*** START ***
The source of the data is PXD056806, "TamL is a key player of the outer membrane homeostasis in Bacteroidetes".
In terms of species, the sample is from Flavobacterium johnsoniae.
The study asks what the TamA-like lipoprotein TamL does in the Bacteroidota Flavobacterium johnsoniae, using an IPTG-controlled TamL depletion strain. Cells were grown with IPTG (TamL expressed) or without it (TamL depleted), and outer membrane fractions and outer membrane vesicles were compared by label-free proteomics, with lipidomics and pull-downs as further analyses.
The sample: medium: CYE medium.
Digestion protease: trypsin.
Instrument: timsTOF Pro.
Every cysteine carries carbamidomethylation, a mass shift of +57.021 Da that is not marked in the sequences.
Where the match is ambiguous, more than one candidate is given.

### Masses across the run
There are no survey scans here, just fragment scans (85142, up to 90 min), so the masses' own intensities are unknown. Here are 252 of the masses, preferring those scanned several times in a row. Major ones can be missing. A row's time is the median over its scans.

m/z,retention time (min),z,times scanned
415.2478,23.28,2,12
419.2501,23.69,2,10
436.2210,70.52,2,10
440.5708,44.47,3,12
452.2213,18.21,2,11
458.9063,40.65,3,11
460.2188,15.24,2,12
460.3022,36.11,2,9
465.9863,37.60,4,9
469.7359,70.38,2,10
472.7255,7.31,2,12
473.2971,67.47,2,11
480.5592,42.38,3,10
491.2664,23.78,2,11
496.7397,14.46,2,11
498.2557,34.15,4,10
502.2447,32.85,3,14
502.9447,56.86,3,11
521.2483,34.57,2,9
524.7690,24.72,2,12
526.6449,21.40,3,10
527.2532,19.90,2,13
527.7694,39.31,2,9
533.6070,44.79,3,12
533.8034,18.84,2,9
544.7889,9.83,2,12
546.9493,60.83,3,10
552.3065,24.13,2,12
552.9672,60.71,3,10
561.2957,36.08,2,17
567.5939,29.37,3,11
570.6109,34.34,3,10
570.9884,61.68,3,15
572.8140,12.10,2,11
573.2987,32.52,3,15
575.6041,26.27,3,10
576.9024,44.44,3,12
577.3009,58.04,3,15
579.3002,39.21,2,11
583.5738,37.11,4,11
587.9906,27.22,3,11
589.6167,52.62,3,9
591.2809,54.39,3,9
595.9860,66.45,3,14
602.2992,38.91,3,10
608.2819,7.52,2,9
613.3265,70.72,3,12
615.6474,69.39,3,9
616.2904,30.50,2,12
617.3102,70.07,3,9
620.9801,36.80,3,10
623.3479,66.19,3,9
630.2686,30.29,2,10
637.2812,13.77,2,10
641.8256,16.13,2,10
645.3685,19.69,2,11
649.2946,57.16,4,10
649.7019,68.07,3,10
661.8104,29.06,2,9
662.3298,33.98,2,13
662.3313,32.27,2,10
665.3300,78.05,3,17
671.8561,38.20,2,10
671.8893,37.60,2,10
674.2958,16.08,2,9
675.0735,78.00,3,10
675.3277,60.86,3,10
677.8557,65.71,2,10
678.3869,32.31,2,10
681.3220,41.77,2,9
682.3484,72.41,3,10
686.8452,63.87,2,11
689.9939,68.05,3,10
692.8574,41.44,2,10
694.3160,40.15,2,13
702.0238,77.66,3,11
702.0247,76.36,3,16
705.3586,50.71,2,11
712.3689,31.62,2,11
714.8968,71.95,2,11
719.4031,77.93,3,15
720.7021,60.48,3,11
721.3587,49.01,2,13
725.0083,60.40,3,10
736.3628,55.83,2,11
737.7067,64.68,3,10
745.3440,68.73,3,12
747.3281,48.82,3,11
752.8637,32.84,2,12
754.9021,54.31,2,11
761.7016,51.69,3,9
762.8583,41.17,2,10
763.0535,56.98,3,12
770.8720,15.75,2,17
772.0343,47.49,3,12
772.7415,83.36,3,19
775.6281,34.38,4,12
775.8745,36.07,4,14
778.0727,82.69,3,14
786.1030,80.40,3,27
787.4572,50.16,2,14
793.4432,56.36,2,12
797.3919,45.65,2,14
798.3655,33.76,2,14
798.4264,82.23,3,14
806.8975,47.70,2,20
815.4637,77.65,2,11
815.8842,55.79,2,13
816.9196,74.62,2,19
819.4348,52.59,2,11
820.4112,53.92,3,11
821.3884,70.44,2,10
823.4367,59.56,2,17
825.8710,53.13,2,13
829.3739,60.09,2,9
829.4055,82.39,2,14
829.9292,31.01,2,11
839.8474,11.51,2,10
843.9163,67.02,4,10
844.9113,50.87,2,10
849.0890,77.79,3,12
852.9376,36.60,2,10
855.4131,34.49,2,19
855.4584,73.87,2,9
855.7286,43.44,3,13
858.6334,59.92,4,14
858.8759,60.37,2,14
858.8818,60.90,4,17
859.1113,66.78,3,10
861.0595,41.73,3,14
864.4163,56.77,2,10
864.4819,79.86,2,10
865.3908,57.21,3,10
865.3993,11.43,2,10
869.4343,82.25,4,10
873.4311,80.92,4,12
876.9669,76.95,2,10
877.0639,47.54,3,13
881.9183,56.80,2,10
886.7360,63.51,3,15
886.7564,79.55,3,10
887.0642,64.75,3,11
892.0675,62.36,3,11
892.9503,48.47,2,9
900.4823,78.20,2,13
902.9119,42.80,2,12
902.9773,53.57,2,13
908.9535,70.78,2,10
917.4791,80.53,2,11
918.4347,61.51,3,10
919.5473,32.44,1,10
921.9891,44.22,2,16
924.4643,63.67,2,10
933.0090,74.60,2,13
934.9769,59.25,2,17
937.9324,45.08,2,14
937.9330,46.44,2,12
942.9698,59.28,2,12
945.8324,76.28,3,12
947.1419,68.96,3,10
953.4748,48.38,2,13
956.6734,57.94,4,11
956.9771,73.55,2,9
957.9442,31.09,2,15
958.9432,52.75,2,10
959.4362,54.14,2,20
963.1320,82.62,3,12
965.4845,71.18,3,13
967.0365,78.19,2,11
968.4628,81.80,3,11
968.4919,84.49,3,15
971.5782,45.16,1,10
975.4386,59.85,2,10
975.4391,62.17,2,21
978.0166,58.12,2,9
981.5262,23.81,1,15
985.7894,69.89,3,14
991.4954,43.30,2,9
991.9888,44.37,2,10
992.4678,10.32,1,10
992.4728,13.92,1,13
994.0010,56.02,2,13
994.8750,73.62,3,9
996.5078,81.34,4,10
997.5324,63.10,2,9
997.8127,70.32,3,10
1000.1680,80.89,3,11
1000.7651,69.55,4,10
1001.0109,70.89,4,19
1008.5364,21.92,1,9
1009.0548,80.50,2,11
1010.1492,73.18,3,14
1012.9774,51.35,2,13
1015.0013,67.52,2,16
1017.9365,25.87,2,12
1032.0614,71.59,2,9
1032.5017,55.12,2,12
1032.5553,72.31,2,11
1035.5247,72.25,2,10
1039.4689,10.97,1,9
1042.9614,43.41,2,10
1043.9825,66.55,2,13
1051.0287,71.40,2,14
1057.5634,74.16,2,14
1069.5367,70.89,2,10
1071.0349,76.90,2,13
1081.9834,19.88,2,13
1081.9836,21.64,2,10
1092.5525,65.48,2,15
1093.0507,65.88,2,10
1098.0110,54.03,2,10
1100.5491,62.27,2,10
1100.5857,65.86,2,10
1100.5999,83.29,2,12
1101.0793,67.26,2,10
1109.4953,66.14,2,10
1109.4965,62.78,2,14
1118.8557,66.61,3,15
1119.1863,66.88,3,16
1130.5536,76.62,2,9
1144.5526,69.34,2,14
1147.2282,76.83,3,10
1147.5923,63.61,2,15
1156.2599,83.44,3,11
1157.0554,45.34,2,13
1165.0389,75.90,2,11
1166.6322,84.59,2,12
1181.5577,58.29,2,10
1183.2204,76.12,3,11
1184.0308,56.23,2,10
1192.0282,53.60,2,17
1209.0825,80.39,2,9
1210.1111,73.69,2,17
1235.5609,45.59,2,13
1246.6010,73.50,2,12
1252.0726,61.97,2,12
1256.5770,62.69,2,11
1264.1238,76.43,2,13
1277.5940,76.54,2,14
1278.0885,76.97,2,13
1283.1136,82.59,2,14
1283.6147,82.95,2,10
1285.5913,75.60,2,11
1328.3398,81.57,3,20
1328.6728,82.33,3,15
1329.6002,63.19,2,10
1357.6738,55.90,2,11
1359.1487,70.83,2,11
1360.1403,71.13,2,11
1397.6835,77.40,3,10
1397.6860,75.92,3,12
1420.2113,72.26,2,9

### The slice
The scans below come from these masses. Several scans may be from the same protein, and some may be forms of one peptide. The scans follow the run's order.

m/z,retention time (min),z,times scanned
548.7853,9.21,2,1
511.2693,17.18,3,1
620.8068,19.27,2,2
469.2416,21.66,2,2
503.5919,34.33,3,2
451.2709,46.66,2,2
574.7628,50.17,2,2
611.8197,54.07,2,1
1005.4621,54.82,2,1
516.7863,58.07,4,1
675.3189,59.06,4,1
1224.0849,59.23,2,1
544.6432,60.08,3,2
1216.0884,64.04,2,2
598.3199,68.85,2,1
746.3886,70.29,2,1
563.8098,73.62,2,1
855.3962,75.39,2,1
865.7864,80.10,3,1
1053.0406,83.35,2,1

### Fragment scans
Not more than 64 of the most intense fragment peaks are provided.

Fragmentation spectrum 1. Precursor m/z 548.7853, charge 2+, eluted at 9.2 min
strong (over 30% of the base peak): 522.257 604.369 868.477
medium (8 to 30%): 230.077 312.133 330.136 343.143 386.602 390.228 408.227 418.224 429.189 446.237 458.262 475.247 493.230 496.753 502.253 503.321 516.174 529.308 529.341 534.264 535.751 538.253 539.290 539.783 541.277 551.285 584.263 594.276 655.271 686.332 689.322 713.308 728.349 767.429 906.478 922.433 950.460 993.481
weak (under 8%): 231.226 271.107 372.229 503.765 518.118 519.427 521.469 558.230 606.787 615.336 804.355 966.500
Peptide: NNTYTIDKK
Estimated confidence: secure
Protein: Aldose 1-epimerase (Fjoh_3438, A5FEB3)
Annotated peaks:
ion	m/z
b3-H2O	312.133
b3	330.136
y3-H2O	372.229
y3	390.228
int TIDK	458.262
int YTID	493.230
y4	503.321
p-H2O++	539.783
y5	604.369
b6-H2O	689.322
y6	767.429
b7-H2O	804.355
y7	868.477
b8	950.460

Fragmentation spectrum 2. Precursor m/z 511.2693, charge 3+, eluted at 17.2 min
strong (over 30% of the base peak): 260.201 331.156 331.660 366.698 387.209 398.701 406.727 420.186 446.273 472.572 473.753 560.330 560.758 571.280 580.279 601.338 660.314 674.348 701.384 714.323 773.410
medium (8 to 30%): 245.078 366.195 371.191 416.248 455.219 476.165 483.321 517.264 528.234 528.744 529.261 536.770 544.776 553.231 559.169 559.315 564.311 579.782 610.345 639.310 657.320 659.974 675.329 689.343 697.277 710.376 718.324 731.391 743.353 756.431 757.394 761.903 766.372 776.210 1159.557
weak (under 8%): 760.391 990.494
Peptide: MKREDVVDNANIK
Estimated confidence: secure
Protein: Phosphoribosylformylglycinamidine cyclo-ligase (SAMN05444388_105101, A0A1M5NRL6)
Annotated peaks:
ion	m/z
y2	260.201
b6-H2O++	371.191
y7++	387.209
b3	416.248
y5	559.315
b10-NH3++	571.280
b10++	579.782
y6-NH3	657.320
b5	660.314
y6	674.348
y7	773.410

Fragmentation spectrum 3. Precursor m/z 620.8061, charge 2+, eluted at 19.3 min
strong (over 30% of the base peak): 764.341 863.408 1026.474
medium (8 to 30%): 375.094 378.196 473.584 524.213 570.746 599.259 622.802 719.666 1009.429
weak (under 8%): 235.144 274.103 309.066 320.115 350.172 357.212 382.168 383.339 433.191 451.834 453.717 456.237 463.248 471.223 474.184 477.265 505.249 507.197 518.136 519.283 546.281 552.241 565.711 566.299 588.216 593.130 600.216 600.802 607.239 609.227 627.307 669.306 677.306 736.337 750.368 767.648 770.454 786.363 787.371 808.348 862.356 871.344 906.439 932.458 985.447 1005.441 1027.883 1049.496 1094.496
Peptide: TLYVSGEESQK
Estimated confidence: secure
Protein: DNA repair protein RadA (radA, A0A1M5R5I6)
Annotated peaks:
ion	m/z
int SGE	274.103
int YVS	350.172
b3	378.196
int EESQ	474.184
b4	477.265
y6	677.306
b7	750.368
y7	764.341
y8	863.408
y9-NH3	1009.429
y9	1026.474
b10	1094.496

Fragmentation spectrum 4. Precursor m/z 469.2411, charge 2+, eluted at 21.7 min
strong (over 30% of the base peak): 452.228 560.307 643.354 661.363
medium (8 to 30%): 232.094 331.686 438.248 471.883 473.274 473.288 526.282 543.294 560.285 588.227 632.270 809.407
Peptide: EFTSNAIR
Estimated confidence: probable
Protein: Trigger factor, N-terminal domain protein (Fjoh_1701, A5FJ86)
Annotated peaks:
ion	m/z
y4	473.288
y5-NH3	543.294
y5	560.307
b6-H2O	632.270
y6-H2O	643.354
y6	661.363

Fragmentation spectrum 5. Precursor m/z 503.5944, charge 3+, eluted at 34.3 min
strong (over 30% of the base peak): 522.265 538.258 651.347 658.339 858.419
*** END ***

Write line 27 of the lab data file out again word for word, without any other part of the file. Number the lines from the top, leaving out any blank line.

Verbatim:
498.2557,34.15,4,10